Diageo’s most overlooked one! Being the basis of
Blair Athol was originally named Aldour after the local burn.
|Name||Pronounced||AKA||Region||Country of Origin|
|Blair Athol||blair ath*ull||Aldour||Highlands||Scotland|
|Status||Active||Whisky Type||Website||Tours Available|
|Active||1798 - Present||Malt||Blair Athol||Tour Link|
|Manager||Distiller||Blender||Owned by||Parent Group|
Blair Athol Timeline:
1798: Established by John Stewart and Robert Robertson named Aldour Distillery after the nearby river Allt Dour, meaning "Burn of the Otter". This is not a success, probably because of the heavy excise duties on whisky, and the distillery shut
1825: The distillery is expanded by Robert Robertson and renamed Blair Athol Distillery (1825-26 mentioned as well)
1826: The Duke of Atholl leases the distillery to Alexander Connacher & Co.
1827-29: Alexander Connacher & Co.
1829-42: Peter Fraser & Co.
1832: The distillery closes
1852: Alexander Conacher & Co. (Connacher ?)
1860-82: Elizabeth Conacher (Connacher ?)
1882: Purchased and enlarged by P. MacKenzie & Co. (Peter Mackenzie, born in Glenlivet, described himself as a wine and spirit broker of 17A South Castle Street, Liverpool). Two new granaries and malting floors were added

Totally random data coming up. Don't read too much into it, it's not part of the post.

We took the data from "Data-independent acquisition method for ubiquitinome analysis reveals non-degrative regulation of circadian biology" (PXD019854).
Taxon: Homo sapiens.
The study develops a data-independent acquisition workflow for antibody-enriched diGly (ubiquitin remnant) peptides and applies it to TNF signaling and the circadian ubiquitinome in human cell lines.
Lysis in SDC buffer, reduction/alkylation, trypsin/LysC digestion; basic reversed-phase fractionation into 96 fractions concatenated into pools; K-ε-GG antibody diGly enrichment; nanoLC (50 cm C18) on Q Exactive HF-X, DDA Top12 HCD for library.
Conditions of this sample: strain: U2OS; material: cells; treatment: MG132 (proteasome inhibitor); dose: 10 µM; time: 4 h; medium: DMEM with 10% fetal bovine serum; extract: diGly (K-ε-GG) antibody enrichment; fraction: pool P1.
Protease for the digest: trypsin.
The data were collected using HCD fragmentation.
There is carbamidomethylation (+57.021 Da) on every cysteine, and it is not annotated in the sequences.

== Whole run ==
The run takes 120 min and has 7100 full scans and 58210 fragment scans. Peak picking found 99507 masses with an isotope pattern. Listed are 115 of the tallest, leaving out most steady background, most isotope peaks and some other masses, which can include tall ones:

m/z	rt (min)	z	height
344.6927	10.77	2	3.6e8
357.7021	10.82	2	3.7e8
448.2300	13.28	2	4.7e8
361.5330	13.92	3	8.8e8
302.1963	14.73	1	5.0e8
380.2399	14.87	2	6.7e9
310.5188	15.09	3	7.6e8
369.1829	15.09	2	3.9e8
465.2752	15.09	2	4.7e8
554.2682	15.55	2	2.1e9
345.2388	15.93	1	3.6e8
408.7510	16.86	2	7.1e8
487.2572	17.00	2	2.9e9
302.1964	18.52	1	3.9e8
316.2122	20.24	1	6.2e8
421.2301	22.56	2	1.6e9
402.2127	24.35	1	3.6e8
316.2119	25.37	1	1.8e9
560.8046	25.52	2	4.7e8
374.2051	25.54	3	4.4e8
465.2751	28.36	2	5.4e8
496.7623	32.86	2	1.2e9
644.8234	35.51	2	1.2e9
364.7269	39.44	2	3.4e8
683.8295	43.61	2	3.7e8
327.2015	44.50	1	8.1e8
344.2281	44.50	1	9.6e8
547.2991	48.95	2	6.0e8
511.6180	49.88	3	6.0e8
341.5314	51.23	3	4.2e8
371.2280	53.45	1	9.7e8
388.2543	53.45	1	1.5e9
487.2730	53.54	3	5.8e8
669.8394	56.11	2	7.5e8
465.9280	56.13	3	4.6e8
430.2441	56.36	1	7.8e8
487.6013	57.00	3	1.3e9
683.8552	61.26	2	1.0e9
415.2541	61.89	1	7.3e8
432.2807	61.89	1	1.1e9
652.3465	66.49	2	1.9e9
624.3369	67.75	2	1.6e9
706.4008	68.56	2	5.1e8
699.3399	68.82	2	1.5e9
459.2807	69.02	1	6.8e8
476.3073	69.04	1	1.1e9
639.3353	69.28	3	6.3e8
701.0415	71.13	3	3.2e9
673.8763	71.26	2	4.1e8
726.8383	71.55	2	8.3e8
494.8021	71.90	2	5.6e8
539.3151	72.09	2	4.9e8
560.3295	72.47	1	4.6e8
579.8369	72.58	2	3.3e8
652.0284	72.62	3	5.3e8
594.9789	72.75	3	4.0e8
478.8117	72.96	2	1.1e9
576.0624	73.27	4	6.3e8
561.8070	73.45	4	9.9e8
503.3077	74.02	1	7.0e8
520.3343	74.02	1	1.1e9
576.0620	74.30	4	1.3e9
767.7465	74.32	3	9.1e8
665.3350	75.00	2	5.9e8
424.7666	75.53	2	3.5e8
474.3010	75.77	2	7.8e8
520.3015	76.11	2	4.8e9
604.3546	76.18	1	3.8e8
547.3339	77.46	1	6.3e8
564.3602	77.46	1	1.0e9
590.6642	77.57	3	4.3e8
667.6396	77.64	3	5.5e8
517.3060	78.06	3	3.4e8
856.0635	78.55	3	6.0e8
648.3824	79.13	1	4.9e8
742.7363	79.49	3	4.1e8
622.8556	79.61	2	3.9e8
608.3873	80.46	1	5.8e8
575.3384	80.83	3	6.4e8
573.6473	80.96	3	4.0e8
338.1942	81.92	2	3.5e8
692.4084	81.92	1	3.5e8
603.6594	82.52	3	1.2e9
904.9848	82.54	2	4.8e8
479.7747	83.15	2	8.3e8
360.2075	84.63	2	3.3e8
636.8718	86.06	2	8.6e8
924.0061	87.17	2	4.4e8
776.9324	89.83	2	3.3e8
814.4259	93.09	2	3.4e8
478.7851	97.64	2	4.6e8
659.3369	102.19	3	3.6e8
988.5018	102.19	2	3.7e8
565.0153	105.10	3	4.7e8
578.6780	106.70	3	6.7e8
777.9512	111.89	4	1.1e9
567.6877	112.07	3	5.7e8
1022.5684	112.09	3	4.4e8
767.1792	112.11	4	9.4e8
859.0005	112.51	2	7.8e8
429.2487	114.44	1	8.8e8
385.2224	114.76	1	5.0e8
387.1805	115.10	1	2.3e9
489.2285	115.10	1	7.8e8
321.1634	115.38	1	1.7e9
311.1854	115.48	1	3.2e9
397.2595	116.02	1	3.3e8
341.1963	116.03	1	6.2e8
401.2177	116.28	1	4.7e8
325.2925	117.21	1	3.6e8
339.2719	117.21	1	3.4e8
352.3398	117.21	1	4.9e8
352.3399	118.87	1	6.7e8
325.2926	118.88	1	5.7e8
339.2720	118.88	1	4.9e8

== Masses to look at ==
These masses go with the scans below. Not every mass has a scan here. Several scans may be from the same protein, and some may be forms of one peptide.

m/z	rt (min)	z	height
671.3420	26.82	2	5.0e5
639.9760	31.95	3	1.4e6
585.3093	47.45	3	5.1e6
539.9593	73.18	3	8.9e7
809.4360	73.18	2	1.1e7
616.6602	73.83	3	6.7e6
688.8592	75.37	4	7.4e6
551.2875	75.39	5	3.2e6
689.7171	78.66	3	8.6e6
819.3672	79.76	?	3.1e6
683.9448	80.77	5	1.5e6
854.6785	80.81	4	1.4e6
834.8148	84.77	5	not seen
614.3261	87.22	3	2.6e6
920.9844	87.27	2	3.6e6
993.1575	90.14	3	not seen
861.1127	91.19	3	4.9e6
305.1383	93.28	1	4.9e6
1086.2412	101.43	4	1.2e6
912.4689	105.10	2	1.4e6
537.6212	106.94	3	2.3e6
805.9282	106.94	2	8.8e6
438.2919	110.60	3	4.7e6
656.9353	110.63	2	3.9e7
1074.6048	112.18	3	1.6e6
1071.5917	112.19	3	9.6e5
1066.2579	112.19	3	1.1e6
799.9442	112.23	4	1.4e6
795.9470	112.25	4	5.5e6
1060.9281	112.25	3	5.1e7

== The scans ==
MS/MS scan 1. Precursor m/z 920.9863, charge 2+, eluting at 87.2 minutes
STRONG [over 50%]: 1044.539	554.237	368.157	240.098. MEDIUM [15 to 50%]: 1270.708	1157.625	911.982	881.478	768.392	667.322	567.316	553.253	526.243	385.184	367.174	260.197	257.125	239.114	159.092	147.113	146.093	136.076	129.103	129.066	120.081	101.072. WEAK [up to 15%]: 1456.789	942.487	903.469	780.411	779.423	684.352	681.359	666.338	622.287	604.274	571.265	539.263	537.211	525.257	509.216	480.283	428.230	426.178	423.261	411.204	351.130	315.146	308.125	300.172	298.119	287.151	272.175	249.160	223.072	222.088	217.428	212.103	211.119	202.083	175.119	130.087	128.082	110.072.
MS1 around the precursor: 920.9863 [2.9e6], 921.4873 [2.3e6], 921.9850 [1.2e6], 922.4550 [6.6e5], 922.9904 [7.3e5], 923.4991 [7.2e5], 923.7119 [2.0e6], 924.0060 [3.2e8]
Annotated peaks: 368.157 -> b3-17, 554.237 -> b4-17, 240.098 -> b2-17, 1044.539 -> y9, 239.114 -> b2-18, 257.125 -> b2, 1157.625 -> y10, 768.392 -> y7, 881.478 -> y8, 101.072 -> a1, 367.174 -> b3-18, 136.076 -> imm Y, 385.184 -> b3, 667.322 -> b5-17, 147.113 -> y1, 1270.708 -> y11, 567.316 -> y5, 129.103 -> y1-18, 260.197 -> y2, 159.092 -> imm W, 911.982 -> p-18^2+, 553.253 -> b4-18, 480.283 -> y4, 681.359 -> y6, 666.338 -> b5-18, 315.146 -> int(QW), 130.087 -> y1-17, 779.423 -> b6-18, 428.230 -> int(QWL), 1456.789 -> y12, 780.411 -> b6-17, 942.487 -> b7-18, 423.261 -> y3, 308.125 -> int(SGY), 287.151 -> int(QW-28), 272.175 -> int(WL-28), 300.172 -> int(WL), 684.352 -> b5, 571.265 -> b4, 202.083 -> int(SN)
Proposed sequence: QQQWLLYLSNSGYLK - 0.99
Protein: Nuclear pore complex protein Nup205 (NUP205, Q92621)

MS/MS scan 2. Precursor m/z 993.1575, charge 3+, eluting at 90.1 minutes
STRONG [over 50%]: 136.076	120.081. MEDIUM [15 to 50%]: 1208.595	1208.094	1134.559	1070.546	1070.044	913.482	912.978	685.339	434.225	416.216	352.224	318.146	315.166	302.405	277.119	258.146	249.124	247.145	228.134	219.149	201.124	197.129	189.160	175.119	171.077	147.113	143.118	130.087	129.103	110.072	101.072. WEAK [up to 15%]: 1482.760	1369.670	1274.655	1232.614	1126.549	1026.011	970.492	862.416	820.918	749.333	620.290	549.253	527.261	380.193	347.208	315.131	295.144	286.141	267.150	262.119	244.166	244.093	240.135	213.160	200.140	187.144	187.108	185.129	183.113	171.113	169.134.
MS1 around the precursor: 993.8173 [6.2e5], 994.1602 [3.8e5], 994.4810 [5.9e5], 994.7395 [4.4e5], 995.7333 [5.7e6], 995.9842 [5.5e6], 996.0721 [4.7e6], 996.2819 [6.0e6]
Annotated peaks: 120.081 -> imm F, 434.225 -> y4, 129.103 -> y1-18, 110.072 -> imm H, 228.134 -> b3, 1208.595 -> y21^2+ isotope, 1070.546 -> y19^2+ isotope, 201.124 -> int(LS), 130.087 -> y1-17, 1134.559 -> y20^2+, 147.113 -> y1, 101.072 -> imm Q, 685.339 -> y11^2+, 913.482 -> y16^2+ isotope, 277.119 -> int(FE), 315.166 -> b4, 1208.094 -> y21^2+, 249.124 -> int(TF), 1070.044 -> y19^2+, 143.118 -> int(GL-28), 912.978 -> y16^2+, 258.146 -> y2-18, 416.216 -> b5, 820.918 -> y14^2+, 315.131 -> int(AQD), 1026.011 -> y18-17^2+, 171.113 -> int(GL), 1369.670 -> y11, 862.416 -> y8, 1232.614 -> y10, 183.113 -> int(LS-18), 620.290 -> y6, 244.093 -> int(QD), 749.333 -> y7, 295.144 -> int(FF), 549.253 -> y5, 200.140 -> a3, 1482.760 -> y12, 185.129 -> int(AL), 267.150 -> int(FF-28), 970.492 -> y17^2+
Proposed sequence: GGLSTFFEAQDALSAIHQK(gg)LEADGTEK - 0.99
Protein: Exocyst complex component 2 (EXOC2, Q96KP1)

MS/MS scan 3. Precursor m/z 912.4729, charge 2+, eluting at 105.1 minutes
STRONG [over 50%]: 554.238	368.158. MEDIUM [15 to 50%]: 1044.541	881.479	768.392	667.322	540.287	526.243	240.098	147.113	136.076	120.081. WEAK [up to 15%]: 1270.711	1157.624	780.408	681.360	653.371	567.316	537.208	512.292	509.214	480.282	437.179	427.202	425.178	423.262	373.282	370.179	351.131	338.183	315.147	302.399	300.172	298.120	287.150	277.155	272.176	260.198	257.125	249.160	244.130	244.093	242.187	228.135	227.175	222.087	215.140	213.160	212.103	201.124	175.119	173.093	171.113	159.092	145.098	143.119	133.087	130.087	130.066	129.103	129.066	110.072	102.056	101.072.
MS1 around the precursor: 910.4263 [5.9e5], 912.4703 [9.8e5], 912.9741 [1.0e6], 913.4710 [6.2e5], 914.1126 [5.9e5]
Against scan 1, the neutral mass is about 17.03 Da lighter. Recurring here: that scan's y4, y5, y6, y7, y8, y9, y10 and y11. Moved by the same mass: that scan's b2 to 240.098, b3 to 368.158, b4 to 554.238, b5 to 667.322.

1886: Capacity of over 1,500 gallons (6,800 litres) per week
1897: P. Mackenzie & Co. Distillers Ltd. formed to take over P. Mackenzie & Co. and the Dufftown-Glenlivet Distillery Co. Ltd.
Turn of the century: Capacity for 100,000 gallons (454,000 litres)
1932: Distillery closes
1933: P. Mackenzie & Co. Distillers Ltd. purchased by Arthur Bell & Sons Ltd., but distillery not used until 1949
1949: Distillery rebuilt and reopened
1970: Stills become steamheated, and are increased from two to four
1975: Dark-grain plant
1985: Guinness Group buys Arthur Bell & Sons Ltd.
1987: A visitor centre is built
1992: Licensed to Arthur Bell & Sons plc
1999: Owned by United Distillers & Vintners Ltd. (UDV)
2003: Capacity is increased to 38,000 litres per week
2004: Owned by Diageo plc